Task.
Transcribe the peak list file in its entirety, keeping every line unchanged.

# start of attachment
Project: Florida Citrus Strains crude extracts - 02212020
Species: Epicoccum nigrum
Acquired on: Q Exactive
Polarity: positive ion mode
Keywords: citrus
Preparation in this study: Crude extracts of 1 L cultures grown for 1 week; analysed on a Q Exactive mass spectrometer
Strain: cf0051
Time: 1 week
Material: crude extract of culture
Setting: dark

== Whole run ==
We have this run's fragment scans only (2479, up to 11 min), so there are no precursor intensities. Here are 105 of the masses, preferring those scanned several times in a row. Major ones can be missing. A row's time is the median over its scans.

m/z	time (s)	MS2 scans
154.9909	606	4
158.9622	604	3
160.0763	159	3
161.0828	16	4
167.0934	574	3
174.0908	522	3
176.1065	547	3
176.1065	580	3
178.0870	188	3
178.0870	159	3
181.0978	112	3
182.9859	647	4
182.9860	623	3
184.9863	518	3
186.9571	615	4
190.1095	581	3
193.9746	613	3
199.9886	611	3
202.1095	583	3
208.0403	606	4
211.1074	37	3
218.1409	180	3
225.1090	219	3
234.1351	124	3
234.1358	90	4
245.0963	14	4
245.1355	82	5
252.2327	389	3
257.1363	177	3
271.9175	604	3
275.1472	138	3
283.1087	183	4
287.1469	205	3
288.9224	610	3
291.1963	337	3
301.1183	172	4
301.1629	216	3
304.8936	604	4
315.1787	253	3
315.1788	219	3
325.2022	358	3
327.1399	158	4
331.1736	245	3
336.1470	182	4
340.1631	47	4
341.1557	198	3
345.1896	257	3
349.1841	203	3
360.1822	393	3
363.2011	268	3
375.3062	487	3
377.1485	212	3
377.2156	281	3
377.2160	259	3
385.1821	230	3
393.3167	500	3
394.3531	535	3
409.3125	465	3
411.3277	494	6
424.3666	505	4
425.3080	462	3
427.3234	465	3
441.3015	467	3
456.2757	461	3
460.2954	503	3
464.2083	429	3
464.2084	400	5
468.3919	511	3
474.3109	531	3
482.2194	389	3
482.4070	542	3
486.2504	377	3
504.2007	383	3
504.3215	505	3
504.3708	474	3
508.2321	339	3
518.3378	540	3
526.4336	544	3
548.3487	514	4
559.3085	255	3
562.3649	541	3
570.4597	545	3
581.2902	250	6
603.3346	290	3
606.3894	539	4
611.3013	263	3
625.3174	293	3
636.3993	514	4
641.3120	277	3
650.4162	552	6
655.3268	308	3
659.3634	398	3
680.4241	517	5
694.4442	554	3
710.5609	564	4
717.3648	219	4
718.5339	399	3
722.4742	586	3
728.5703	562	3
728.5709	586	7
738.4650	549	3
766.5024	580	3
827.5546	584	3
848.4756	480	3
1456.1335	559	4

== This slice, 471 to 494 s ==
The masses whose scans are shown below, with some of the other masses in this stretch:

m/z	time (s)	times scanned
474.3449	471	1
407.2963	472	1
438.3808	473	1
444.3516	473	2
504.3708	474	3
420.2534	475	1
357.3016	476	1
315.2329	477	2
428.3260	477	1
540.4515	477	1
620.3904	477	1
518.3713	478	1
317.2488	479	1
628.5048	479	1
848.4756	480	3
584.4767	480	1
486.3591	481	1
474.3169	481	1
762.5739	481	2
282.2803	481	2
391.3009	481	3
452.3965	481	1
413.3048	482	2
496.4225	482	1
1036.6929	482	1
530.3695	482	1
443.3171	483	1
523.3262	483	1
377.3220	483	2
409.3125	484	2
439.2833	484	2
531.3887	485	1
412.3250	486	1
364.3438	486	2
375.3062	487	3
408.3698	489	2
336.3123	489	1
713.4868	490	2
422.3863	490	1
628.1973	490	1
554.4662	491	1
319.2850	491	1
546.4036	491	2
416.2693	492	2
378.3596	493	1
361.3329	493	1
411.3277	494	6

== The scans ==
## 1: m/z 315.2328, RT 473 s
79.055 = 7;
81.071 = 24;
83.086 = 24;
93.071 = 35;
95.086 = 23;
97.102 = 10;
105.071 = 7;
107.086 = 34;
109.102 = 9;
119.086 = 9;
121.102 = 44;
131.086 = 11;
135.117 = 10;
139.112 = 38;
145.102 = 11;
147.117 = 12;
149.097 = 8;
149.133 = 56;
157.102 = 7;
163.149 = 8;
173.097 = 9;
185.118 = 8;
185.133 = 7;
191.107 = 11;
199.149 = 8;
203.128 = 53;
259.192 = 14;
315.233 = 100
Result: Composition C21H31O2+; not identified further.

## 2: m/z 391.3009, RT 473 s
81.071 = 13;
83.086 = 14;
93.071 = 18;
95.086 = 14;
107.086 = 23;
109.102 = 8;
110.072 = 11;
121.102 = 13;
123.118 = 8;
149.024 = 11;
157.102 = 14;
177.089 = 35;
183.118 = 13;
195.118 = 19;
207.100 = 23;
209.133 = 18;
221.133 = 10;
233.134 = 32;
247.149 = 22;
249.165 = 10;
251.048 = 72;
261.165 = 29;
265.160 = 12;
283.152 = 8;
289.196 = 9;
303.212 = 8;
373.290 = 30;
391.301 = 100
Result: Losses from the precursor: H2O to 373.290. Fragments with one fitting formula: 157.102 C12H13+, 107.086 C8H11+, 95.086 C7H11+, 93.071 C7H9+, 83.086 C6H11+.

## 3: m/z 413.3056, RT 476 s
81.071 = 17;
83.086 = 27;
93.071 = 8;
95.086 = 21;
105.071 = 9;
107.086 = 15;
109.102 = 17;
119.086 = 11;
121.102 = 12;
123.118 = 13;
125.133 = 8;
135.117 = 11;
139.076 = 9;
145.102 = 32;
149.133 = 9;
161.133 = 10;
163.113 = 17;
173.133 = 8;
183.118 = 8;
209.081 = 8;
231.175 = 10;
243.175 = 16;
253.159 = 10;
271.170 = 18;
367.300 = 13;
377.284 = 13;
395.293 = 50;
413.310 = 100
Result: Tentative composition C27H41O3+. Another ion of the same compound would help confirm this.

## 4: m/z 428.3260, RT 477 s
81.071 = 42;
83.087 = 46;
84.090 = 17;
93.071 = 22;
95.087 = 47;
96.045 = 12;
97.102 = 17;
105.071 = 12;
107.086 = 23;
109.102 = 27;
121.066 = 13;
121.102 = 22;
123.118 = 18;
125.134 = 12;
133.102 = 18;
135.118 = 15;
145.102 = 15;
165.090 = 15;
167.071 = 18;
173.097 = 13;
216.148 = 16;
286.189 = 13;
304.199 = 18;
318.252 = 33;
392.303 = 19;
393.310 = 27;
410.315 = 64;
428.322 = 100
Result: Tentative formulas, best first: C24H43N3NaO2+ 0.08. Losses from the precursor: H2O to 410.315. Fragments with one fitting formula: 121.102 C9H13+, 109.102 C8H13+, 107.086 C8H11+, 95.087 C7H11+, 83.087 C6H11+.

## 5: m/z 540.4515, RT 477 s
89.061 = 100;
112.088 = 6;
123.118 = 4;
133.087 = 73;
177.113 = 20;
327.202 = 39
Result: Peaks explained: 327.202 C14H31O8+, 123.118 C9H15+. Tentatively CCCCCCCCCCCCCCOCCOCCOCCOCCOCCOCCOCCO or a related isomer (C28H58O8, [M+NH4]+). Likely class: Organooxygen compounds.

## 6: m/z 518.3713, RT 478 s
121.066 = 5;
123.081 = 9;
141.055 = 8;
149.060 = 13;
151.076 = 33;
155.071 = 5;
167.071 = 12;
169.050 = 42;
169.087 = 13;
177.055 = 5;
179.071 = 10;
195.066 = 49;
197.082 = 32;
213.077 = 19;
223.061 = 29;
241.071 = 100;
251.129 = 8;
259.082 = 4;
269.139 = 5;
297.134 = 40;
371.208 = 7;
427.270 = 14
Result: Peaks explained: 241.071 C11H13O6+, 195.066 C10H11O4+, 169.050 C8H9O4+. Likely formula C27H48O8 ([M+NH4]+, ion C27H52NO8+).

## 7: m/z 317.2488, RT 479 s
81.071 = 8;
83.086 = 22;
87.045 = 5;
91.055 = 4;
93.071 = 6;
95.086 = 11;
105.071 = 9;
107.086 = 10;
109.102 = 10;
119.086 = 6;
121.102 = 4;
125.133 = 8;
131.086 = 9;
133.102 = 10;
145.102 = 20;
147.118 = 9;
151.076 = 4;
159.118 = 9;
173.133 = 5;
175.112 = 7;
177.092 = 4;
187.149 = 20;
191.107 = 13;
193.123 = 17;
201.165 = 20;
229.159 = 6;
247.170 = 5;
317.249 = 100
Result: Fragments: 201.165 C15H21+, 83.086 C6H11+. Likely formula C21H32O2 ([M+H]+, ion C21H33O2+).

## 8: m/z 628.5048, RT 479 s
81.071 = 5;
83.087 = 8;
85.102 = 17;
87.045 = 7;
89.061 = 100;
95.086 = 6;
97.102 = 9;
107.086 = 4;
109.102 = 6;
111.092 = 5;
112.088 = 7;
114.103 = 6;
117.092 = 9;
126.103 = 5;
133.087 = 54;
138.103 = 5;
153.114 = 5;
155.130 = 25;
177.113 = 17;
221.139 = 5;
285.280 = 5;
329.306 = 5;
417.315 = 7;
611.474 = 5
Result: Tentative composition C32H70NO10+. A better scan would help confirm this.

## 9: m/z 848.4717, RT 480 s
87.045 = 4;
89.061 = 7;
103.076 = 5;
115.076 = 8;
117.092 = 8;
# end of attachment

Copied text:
Project: Florida Citrus Strains crude extracts - 02212020
Species: Epicoccum nigrum
Acquired on: Q Exactive
Polarity: positive ion mode
Keywords: citrus
Preparation in this study: Crude extracts of 1 L cultures grown for 1 week; analysed on a Q Exactive mass spectrometer
Strain: cf0051
Time: 1 week
Material: crude extract of culture
Setting: dark

== Whole run ==
We have this run's fragment scans only (2479, up to 11 min), so there are no precursor intensities. Here are 105 of the masses, preferring those scanned several times in a row. Major ones can be missing. A row's time is the median over its scans.

m/z	time (s)	MS2 scans
154.9909	606	4
158.9622	604	3
160.0763	159	3
161.0828	16	4
167.0934	574	3
174.0908	522	3
176.1065	547	3
176.1065	580	3
178.0870	188	3
178.0870	159	3
181.0978	112	3
182.9859	647	4
182.9860	623	3
184.9863	518	3
186.9571	615	4
190.1095	581	3
193.9746	613	3
199.9886	611	3
202.1095	583	3
208.0403	606	4
211.1074	37	3
218.1409	180	3
225.1090	219	3
234.1351	124	3
234.1358	90	4
245.0963	14	4
245.1355	82	5
252.2327	389	3
257.1363	177	3
271.9175	604	3
275.1472	138	3
283.1087	183	4
287.1469	205	3
288.9224	610	3
291.1963	337	3
301.1183	172	4
301.1629	216	3
304.8936	604	4
315.1787	253	3
315.1788	219	3
325.2022	358	3
327.1399	158	4
331.1736	245	3
336.1470	182	4
340.1631	47	4
341.1557	198	3
345.1896	257	3
349.1841	203	3
360.1822	393	3
363.2011	268	3
375.3062	487	3
377.1485	212	3
377.2156	281	3
377.2160	259	3
385.1821	230	3
393.3167	500	3
394.3531	535	3
409.3125	465	3
411.3277	494	6
424.3666	505	4
425.3080	462	3
427.3234	465	3
441.3015	467	3
456.2757	461	3
460.2954	503	3
464.2083	429	3
464.2084	400	5
468.3919	511	3
474.3109	531	3
482.2194	389	3
482.4070	542	3
486.2504	377	3
504.2007	383	3
504.3215	505	3
504.3708	474	3
508.2321	339	3
518.3378	540	3
526.4336	544	3
548.3487	514	4
559.3085	255	3
562.3649	541	3
570.4597	545	3
581.2902	250	6
603.3346	290	3
606.3894	539	4
611.3013	263	3
625.3174	293	3
636.3993	514	4
641.3120	277	3
650.4162	552	6
655.3268	308	3
659.3634	398	3
680.4241	517	5
694.4442	554	3
710.5609	564	4
717.3648	219	4
718.5339	399	3
722.4742	586	3
728.5703	562	3
728.5709	586	7
738.4650	549	3
766.5024	580	3
827.5546	584	3
848.4756	480	3
1456.1335	559	4

== This slice, 471 to 494 s ==
The masses whose scans are shown below, with some of the other masses in this stretch:

m/z	time (s)	times scanned
474.3449	471	1
407.2963	472	1
438.3808	473	1
444.3516	473	2
504.3708	474	3
420.2534	475	1
357.3016	476	1
315.2329	477	2
428.3260	477	1
540.4515	477	1
620.3904	477	1
518.3713	478	1
317.2488	479	1
628.5048	479	1
848.4756	480	3
584.4767	480	1
486.3591	481	1
474.3169	481	1
762.5739	481	2
282.2803	481	2
391.3009	481	3
452.3965	481	1
413.3048	482	2
496.4225	482	1
1036.6929	482	1
530.3695	482	1
443.3171	483	1
523.3262	483	1
377.3220	483	2
409.3125	484	2
439.2833	484	2
531.3887	485	1
412.3250	486	1
364.3438	486	2
375.3062	487	3
408.3698	489	2
336.3123	489	1
713.4868	490	2
422.3863	490	1
628.1973	490	1
554.4662	491	1
319.2850	491	1
546.4036	491	2
416.2693	492	2
378.3596	493	1
361.3329	493	1
411.3277	494	6

== The scans ==
## 1: m/z 315.2328, RT 473 s
79.055 = 7;
81.071 = 24;
83.086 = 24;
93.071 = 35;
95.086 = 23;
97.102 = 10;
105.071 = 7;
107.086 = 34;
109.102 = 9;
119.086 = 9;
121.102 = 44;
131.086 = 11;
135.117 = 10;
139.112 = 38;
145.102 = 11;
147.117 = 12;
149.097 = 8;
149.133 = 56;
157.102 = 7;
163.149 = 8;
173.097 = 9;
185.118 = 8;
185.133 = 7;
191.107 = 11;
199.149 = 8;
203.128 = 53;
259.192 = 14;
315.233 = 100
Result: Composition C21H31O2+; not identified further.

## 2: m/z 391.3009, RT 473 s
81.071 = 13;
83.086 = 14;
93.071 = 18;
95.086 = 14;
107.086 = 23;
109.102 = 8;
110.072 = 11;
121.102 = 13;
123.118 = 8;
149.024 = 11;
157.102 = 14;
177.089 = 35;
183.118 = 13;
195.118 = 19;
207.100 = 23;
209.133 = 18;
221.133 = 10;
233.134 = 32;
247.149 = 22;
249.165 = 10;
251.048 = 72;
261.165 = 29;
265.160 = 12;
283.152 = 8;
289.196 = 9;
303.212 = 8;
373.290 = 30;
391.301 = 100
Result: Losses from the precursor: H2O to 373.290. Fragments with one fitting formula: 157.102 C12H13+, 107.086 C8H11+, 95.086 C7H11+, 93.071 C7H9+, 83.086 C6H11+.

## 3: m/z 413.3056, RT 476 s
81.071 = 17;
83.086 = 27;
93.071 = 8;
95.086 = 21;
105.071 = 9;
107.086 = 15;
109.102 = 17;
119.086 = 11;
121.102 = 12;
123.118 = 13;
125.133 = 8;
135.117 = 11;
139.076 = 9;
145.102 = 32;
149.133 = 9;
161.133 = 10;
163.113 = 17;
173.133 = 8;
183.118 = 8;
209.081 = 8;
231.175 = 10;
243.175 = 16;
253.159 = 10;
271.170 = 18;
367.300 = 13;
377.284 = 13;
395.293 = 50;
413.310 = 100
Result: Tentative composition C27H41O3+. Another ion of the same compound would help confirm this.

## 4: m/z 428.3260, RT 477 s
81.071 = 42;
83.087 = 46;
84.090 = 17;
93.071 = 22;
95.087 = 47;
96.045 = 12;
97.102 = 17;
105.071 = 12;
107.086 = 23;
109.102 = 27;
121.066 = 13;
121.102 = 22;
123.118 = 18;
125.134 = 12;
133.102 = 18;
135.118 = 15;
145.102 = 15;
165.090 = 15;
167.071 = 18;
173.097 = 13;
216.148 = 16;
286.189 = 13;
304.199 = 18;
318.252 = 33;
392.303 = 19;
393.310 = 27;
410.315 = 64;
428.322 = 100
Result: Tentative formulas, best first: C24H43N3NaO2+ 0.08. Losses from the precursor: H2O to 410.315. Fragments with one fitting formula: 121.102 C9H13+, 109.102 C8H13+, 107.086 C8H11+, 95.087 C7H11+, 83.087 C6H11+.

## 5: m/z 540.4515, RT 477 s
89.061 = 100;
112.088 = 6;
123.118 = 4;
133.087 = 73;
177.113 = 20;
327.202 = 39
Result: Peaks explained: 327.202 C14H31O8+, 123.118 C9H15+. Tentatively CCCCCCCCCCCCCCOCCOCCOCCOCCOCCOCCOCCO or a related isomer (C28H58O8, [M+NH4]+). Likely class: Organooxygen compounds.

## 6: m/z 518.3713, RT 478 s
121.066 = 5;
123.081 = 9;
141.055 = 8;
149.060 = 13;
151.076 = 33;
155.071 = 5;
167.071 = 12;
169.050 = 42;
169.087 = 13;
177.055 = 5;
179.071 = 10;
195.066 = 49;
197.082 = 32;
213.077 = 19;
223.061 = 29;
241.071 = 100;
251.129 = 8;
259.082 = 4;
269.139 = 5;
297.134 = 40;
371.208 = 7;
427.270 = 14
Result: Peaks explained: 241.071 C11H13O6+, 195.066 C10H11O4+, 169.050 C8H9O4+. Likely formula C27H48O8 ([M+NH4]+, ion C27H52NO8+).

## 7: m/z 317.2488, RT 479 s
81.071 = 8;
83.086 = 22;
87.045 = 5;
91.055 = 4;
93.071 = 6;
95.086 = 11;
105.071 = 9;
107.086 = 10;
109.102 = 10;
119.086 = 6;
121.102 = 4;
125.133 = 8;
131.086 = 9;
133.102 = 10;
145.102 = 20;
147.118 = 9;
151.076 = 4;
159.118 = 9;
173.133 = 5;
175.112 = 7;
177.092 = 4;
187.149 = 20;
191.107 = 13;
193.123 = 17;
201.165 = 20;
229.159 = 6;
247.170 = 5;
317.249 = 100
Result: Fragments: 201.165 C15H21+, 83.086 C6H11+. Likely formula C21H32O2 ([M+H]+, ion C21H33O2+).

## 8: m/z 628.5048, RT 479 s
81.071 = 5;
83.087 = 8;
85.102 = 17;
87.045 = 7;
89.061 = 100;
95.086 = 6;
97.102 = 9;
107.086 = 4;
109.102 = 6;
111.092 = 5;
112.088 = 7;
114.103 = 6;
117.092 = 9;
126.103 = 5;
133.087 = 54;
138.103 = 5;
153.114 = 5;
155.130 = 25;
177.113 = 17;
221.139 = 5;
285.280 = 5;
329.306 = 5;
417.315 = 7;
611.474 = 5
Result: Tentative composition C32H70NO10+. A better scan would help confirm this.

## 9: m/z 848.4717, RT 480 s
87.045 = 4;
89.061 = 7;
103.076 = 5;
115.076 = 8;
117.092 = 8;